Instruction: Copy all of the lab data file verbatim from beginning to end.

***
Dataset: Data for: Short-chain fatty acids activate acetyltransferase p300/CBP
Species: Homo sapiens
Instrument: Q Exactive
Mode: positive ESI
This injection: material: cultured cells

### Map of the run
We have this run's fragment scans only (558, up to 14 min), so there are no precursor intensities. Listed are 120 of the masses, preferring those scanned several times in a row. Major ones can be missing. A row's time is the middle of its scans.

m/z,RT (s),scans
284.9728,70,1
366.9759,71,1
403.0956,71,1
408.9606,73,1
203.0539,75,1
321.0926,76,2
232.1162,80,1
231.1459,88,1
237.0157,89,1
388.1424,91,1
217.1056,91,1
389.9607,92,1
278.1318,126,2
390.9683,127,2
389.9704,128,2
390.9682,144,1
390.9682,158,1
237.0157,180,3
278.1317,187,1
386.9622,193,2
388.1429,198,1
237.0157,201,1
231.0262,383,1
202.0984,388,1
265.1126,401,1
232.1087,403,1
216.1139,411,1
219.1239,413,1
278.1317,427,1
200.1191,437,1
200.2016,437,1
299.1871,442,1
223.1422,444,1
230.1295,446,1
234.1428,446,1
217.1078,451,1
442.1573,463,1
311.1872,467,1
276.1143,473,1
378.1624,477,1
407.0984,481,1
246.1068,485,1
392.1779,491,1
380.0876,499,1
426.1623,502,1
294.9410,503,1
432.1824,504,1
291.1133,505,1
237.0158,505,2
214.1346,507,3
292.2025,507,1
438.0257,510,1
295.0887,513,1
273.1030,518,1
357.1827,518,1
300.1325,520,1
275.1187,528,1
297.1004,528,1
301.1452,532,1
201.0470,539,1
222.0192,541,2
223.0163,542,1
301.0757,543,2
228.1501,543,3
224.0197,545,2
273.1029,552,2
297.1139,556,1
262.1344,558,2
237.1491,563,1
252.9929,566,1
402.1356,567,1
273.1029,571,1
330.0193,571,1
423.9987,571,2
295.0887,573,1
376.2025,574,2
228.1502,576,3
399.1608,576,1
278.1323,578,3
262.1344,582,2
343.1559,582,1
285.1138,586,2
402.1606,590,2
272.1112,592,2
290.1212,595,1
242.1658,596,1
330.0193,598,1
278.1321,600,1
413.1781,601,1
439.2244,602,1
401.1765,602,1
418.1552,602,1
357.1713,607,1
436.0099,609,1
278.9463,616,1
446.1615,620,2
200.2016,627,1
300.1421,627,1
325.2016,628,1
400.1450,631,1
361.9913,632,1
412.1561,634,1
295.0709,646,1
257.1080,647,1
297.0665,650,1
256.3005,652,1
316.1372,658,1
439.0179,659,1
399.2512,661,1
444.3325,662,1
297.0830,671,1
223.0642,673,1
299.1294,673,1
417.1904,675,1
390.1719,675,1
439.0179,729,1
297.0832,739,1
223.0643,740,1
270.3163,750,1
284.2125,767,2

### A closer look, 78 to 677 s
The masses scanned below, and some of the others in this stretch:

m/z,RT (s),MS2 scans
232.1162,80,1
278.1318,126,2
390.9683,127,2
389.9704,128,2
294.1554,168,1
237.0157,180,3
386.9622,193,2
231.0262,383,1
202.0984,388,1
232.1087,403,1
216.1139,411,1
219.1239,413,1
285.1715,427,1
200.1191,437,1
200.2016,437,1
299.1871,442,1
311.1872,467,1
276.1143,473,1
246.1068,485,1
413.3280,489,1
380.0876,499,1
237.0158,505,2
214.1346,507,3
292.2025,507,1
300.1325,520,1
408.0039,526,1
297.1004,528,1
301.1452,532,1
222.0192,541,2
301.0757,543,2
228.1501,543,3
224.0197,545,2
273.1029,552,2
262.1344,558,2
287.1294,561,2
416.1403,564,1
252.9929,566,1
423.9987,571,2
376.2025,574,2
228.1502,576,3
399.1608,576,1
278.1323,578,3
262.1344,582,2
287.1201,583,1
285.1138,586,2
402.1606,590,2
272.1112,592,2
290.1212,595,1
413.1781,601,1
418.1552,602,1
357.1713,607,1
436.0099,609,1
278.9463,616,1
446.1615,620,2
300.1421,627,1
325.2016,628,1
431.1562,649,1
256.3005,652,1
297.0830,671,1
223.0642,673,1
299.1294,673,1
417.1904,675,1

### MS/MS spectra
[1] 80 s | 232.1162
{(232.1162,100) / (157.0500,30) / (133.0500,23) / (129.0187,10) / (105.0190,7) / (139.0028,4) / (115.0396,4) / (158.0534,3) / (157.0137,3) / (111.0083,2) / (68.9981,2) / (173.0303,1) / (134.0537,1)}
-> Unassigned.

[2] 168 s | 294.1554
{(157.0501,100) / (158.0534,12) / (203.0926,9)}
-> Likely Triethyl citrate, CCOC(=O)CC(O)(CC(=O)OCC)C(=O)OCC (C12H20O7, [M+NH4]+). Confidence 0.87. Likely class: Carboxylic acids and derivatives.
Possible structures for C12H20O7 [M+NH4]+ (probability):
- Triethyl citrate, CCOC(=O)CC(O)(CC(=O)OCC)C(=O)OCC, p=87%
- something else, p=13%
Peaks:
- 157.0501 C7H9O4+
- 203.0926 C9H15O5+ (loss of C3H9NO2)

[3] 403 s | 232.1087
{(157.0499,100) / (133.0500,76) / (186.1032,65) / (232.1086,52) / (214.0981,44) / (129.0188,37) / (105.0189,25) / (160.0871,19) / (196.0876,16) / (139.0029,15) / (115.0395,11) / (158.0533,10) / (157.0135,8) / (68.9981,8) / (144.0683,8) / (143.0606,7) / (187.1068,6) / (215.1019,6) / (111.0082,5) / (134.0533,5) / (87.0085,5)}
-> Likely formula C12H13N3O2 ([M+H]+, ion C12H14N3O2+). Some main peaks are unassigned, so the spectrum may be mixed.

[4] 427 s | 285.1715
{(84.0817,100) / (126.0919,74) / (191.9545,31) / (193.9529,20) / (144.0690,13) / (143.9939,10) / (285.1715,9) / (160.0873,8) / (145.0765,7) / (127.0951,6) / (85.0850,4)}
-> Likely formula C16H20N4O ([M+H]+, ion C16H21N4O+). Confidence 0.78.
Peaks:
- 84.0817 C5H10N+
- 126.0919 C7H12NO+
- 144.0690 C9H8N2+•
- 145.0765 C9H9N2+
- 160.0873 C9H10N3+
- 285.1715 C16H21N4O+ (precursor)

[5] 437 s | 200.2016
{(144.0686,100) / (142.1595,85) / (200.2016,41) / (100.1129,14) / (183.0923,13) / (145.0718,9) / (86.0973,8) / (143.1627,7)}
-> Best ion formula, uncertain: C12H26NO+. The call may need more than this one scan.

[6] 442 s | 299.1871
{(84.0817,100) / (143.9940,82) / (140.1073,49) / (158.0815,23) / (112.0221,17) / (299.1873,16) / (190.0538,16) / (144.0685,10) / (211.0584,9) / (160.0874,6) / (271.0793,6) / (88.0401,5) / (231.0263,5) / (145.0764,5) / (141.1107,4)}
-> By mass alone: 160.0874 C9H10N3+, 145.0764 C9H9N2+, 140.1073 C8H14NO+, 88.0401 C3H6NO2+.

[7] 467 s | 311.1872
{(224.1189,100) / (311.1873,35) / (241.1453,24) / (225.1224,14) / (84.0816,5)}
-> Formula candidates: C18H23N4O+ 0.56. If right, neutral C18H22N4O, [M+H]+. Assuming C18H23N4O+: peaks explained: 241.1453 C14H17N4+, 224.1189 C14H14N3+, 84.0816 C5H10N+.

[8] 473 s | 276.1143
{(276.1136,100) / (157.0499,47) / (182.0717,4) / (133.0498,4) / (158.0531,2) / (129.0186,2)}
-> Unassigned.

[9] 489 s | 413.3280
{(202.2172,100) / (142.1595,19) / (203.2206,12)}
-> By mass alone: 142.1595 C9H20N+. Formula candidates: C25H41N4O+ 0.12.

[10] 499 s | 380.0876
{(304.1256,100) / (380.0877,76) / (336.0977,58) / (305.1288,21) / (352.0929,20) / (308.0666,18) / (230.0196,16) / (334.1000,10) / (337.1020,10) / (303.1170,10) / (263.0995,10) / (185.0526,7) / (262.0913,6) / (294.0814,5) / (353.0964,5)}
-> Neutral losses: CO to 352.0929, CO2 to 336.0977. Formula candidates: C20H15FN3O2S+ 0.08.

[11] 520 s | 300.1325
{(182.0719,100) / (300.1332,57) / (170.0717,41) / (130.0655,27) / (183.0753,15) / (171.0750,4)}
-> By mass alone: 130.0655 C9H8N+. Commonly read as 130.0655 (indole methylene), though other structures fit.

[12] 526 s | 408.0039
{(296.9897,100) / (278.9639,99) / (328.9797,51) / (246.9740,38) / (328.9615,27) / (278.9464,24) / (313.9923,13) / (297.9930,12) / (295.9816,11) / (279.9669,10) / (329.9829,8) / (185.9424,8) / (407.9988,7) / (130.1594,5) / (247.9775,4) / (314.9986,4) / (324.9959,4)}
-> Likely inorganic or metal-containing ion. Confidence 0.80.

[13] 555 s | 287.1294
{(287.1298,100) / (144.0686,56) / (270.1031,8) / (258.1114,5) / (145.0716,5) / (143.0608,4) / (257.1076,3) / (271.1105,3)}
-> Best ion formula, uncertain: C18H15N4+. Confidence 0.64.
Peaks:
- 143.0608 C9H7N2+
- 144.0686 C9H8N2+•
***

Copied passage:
Dataset: Data for: Short-chain fatty acids activate acetyltransferase p300/CBP
Species: Homo sapiens
Instrument: Q Exactive
Mode: positive ESI
This injection: material: cultured cells

### Map of the run
We have this run's fragment scans only (558, up to 14 min), so there are no precursor intensities. Listed are 120 of the masses, preferring those scanned several times in a row. Major ones can be missing. A row's time is the middle of its scans.

m/z,RT (s),scans
284.9728,70,1
366.9759,71,1
403.0956,71,1
408.9606,73,1
203.0539,75,1
321.0926,76,2
232.1162,80,1
231.1459,88,1
237.0157,89,1
388.1424,91,1
217.1056,91,1
389.9607,92,1
278.1318,126,2
390.9683,127,2
389.9704,128,2
390.9682,144,1
390.9682,158,1
237.0157,180,3
278.1317,187,1
386.9622,193,2
388.1429,198,1
237.0157,201,1
231.0262,383,1
202.0984,388,1
265.1126,401,1
232.1087,403,1
216.1139,411,1
219.1239,413,1
278.1317,427,1
200.1191,437,1
200.2016,437,1
299.1871,442,1
223.1422,444,1
230.1295,446,1
234.1428,446,1
217.1078,451,1
442.1573,463,1
311.1872,467,1
276.1143,473,1
378.1624,477,1
407.0984,481,1
246.1068,485,1
392.1779,491,1
380.0876,499,1
426.1623,502,1
294.9410,503,1
432.1824,504,1
291.1133,505,1
237.0158,505,2
214.1346,507,3
292.2025,507,1
438.0257,510,1
295.0887,513,1
273.1030,518,1
357.1827,518,1
300.1325,520,1
275.1187,528,1
297.1004,528,1
301.1452,532,1
201.0470,539,1
222.0192,541,2
223.0163,542,1
301.0757,543,2
228.1501,543,3
224.0197,545,2
273.1029,552,2
297.1139,556,1
262.1344,558,2
237.1491,563,1
252.9929,566,1
402.1356,567,1
273.1029,571,1
330.0193,571,1
423.9987,571,2
295.0887,573,1
376.2025,574,2
228.1502,576,3
399.1608,576,1
278.1323,578,3
262.1344,582,2
343.1559,582,1
285.1138,586,2
402.1606,590,2
272.1112,592,2
290.1212,595,1
242.1658,596,1
330.0193,598,1
278.1321,600,1
413.1781,601,1
439.2244,602,1
401.1765,602,1
418.1552,602,1
357.1713,607,1
436.0099,609,1
278.9463,616,1
446.1615,620,2
200.2016,627,1
300.1421,627,1
325.2016,628,1
400.1450,631,1
361.9913,632,1
412.1561,634,1
295.0709,646,1
257.1080,647,1
297.0665,650,1
256.3005,652,1
316.1372,658,1
439.0179,659,1
399.2512,661,1
444.3325,662,1
297.0830,671,1
223.0642,673,1
299.1294,673,1
417.1904,675,1
390.1719,675,1
439.0179,729,1
297.0832,739,1
223.0643,740,1
270.3163,750,1
284.2125,767,2

### A closer look, 78 to 677 s
The masses scanned below, and some of the others in this stretch:

m/z,RT (s),MS2 scans
232.1162,80,1
278.1318,126,2
390.9683,127,2
389.9704,128,2
294.1554,168,1
237.0157,180,3
386.9622,193,2
231.0262,383,1
202.0984,388,1
232.1087,403,1
216.1139,411,1
219.1239,413,1
285.1715,427,1
200.1191,437,1
200.2016,437,1
299.1871,442,1
311.1872,467,1
276.1143,473,1
246.1068,485,1
413.3280,489,1
380.0876,499,1
237.0158,505,2
214.1346,507,3
292.2025,507,1
300.1325,520,1
408.0039,526,1
297.1004,528,1
301.1452,532,1
222.0192,541,2
301.0757,543,2
228.1501,543,3
224.0197,545,2
273.1029,552,2
262.1344,558,2
287.1294,561,2
416.1403,564,1
252.9929,566,1
423.9987,571,2
376.2025,574,2
228.1502,576,3
399.1608,576,1
278.1323,578,3
262.1344,582,2
287.1201,583,1
285.1138,586,2
402.1606,590,2
272.1112,592,2
290.1212,595,1
413.1781,601,1
418.1552,602,1
357.1713,607,1
436.0099,609,1
278.9463,616,1
446.1615,620,2
300.1421,627,1
325.2016,628,1
431.1562,649,1
256.3005,652,1
297.0830,671,1
223.0642,673,1
299.1294,673,1
417.1904,675,1

### MS/MS spectra
[1] 80 s | 232.1162
{(232.1162,100) / (157.0500,30) / (133.0500,23) / (129.0187,10) / (105.0190,7) / (139.0028,4) / (115.0396,4) / (158.0534,3) / (157.0137,3) / (111.0083,2) / (68.9981,2) / (173.0303,1) / (134.0537,1)}
-> Unassigned.

[2] 168 s | 294.1554
{(157.0501,100) / (158.0534,12) / (203.0926,9)}
-> Likely Triethyl citrate, CCOC(=O)CC(O)(CC(=O)OCC)C(=O)OCC (C12H20O7, [M+NH4]+). Confidence 0.87. Likely class: Carboxylic acids and derivatives.
Possible structures for C12H20O7 [M+NH4]+ (probability):
- Triethyl citrate, CCOC(=O)CC(O)(CC(=O)OCC)C(=O)OCC, p=87%
- something else, p=13%
Peaks:
- 157.0501 C7H9O4+
- 203.0926 C9H15O5+ (loss of C3H9NO2)

[3] 403 s | 232.1087
{(157.0499,100) / (133.0500,76) / (186.1032,65) / (232.1086,52) / (214.0981,44) / (129.0188,37) / (105.0189,25) / (160.0871,19) / (196.0876,16) / (139.0029,15) / (115.0395,11) / (158.0533,10) / (157.0135,8) / (68.9981,8) / (144.0683,8) / (143.0606,7) / (187.1068,6) / (215.1019,6) / (111.0082,5) / (134.0533,5) / (87.0085,5)}
-> Likely formula C12H13N3O2 ([M+H]+, ion C12H14N3O2+). Some main peaks are unassigned, so the spectrum may be mixed.

[4] 427 s | 285.1715
{(84.0817,100) / (126.0919,74) / (191.9545,31) / (193.9529,20) / (144.0690,13) / (143.9939,10) / (285.1715,9) / (160.0873,8) / (145.0765,7) / (127.0951,6) / (85.0850,4)}
-> Likely formula C16H20N4O ([M+H]+, ion C16H21N4O+). Confidence 0.78.
Peaks:
- 84.0817 C5H10N+
- 126.0919 C7H12NO+
- 144.0690 C9H8N2+•
- 145.0765 C9H9N2+
- 160.0873 C9H10N3+
- 285.1715 C16H21N4O+ (precursor)

[5] 437 s | 200.2016
{(144.0686,100) / (142.1595,85) / (200.2016,41) / (100.1129,14) / (183.0923,13) / (145.0718,9) / (86.0973,8) / (143.1627,7)}
-> Best ion formula, uncertain: C12H26NO+. The call may need more than this one scan.

[6] 442 s | 299.1871
{(84.0817,100) / (143.9940,82) / (140.1073,49) / (158.0815,23) / (112.0221,17) / (299.1873,16) / (190.0538,16) / (144.0685,10) / (211.0584,9) / (160.0874,6) / (271.0793,6) / (88.0401,5) / (231.0263,5) / (145.0764,5) / (141.1107,4)}
-> By mass alone: 160.0874 C9H10N3+, 145.0764 C9H9N2+, 140.1073 C8H14NO+, 88.0401 C3H6NO2+.

[7] 467 s | 311.1872
{(224.1189,100) / (311.1873,35) / (241.1453,24) / (225.1224,14) / (84.0816,5)}
-> Formula candidates: C18H23N4O+ 0.56. If right, neutral C18H22N4O, [M+H]+. Assuming C18H23N4O+: peaks explained: 241.1453 C14H17N4+, 224.1189 C14H14N3+, 84.0816 C5H10N+.

[8] 473 s | 276.1143
{(276.1136,100) / (157.0499,47) / (182.0717,4) / (133.0498,4) / (158.0531,2) / (129.0186,2)}
-> Unassigned.

[9] 489 s | 413.3280
{(202.2172,100) / (142.1595,19) / (203.2206,12)}
-> By mass alone: 142.1595 C9H20N+. Formula candidates: C25H41N4O+ 0.12.

[10] 499 s | 380.0876
{(304.1256,100) / (380.0877,76) / (336.0977,58) / (305.1288,21) / (352.0929,20) / (308.0666,18) / (230.0196,16) / (334.1000,10) / (337.1020,10) / (303.1170,10) / (263.0995,10) / (185.0526,7) / (262.0913,6) / (294.0814,5) / (353.0964,5)}
-> Neutral losses: CO to 352.0929, CO2 to 336.0977. Formula candidates: C20H15FN3O2S+ 0.08.

[11] 520 s | 300.1325
{(182.0719,100) / (300.1332,57) / (170.0717,41) / (130.0655,27) / (183.0753,15) / (171.0750,4)}
-> By mass alone: 130.0655 C9H8N+. Commonly read as 130.0655 (indole methylene), though other structures fit.

[12] 526 s | 408.0039
{(296.9897,100) / (278.9639,99) / (328.9797,51) / (246.9740,38) / (328.9615,27) / (278.9464,24) / (313.9923,13) / (297.9930,12) / (295.9816,11) / (279.9669,10) / (329.9829,8) / (185.9424,8) / (407.9988,7) / (130.1594,5) / (247.9775,4) / (314.9986,4) / (324.9959,4)}
-> Likely inorganic or metal-containing ion. Confidence 0.80.

[13] 555 s | 287.1294
{(287.1298,100) / (144.0686,56) / (270.1031,8) / (258.1114,5) / (145.0716,5) / (143.0608,4) / (257.1076,3) / (271.1105,3)}
-> Best ion formula, uncertain: C18H15N4+. Confidence 0.64.
Peaks:
- 143.0608 C9H7N2+
- 144.0686 C9H8N2+•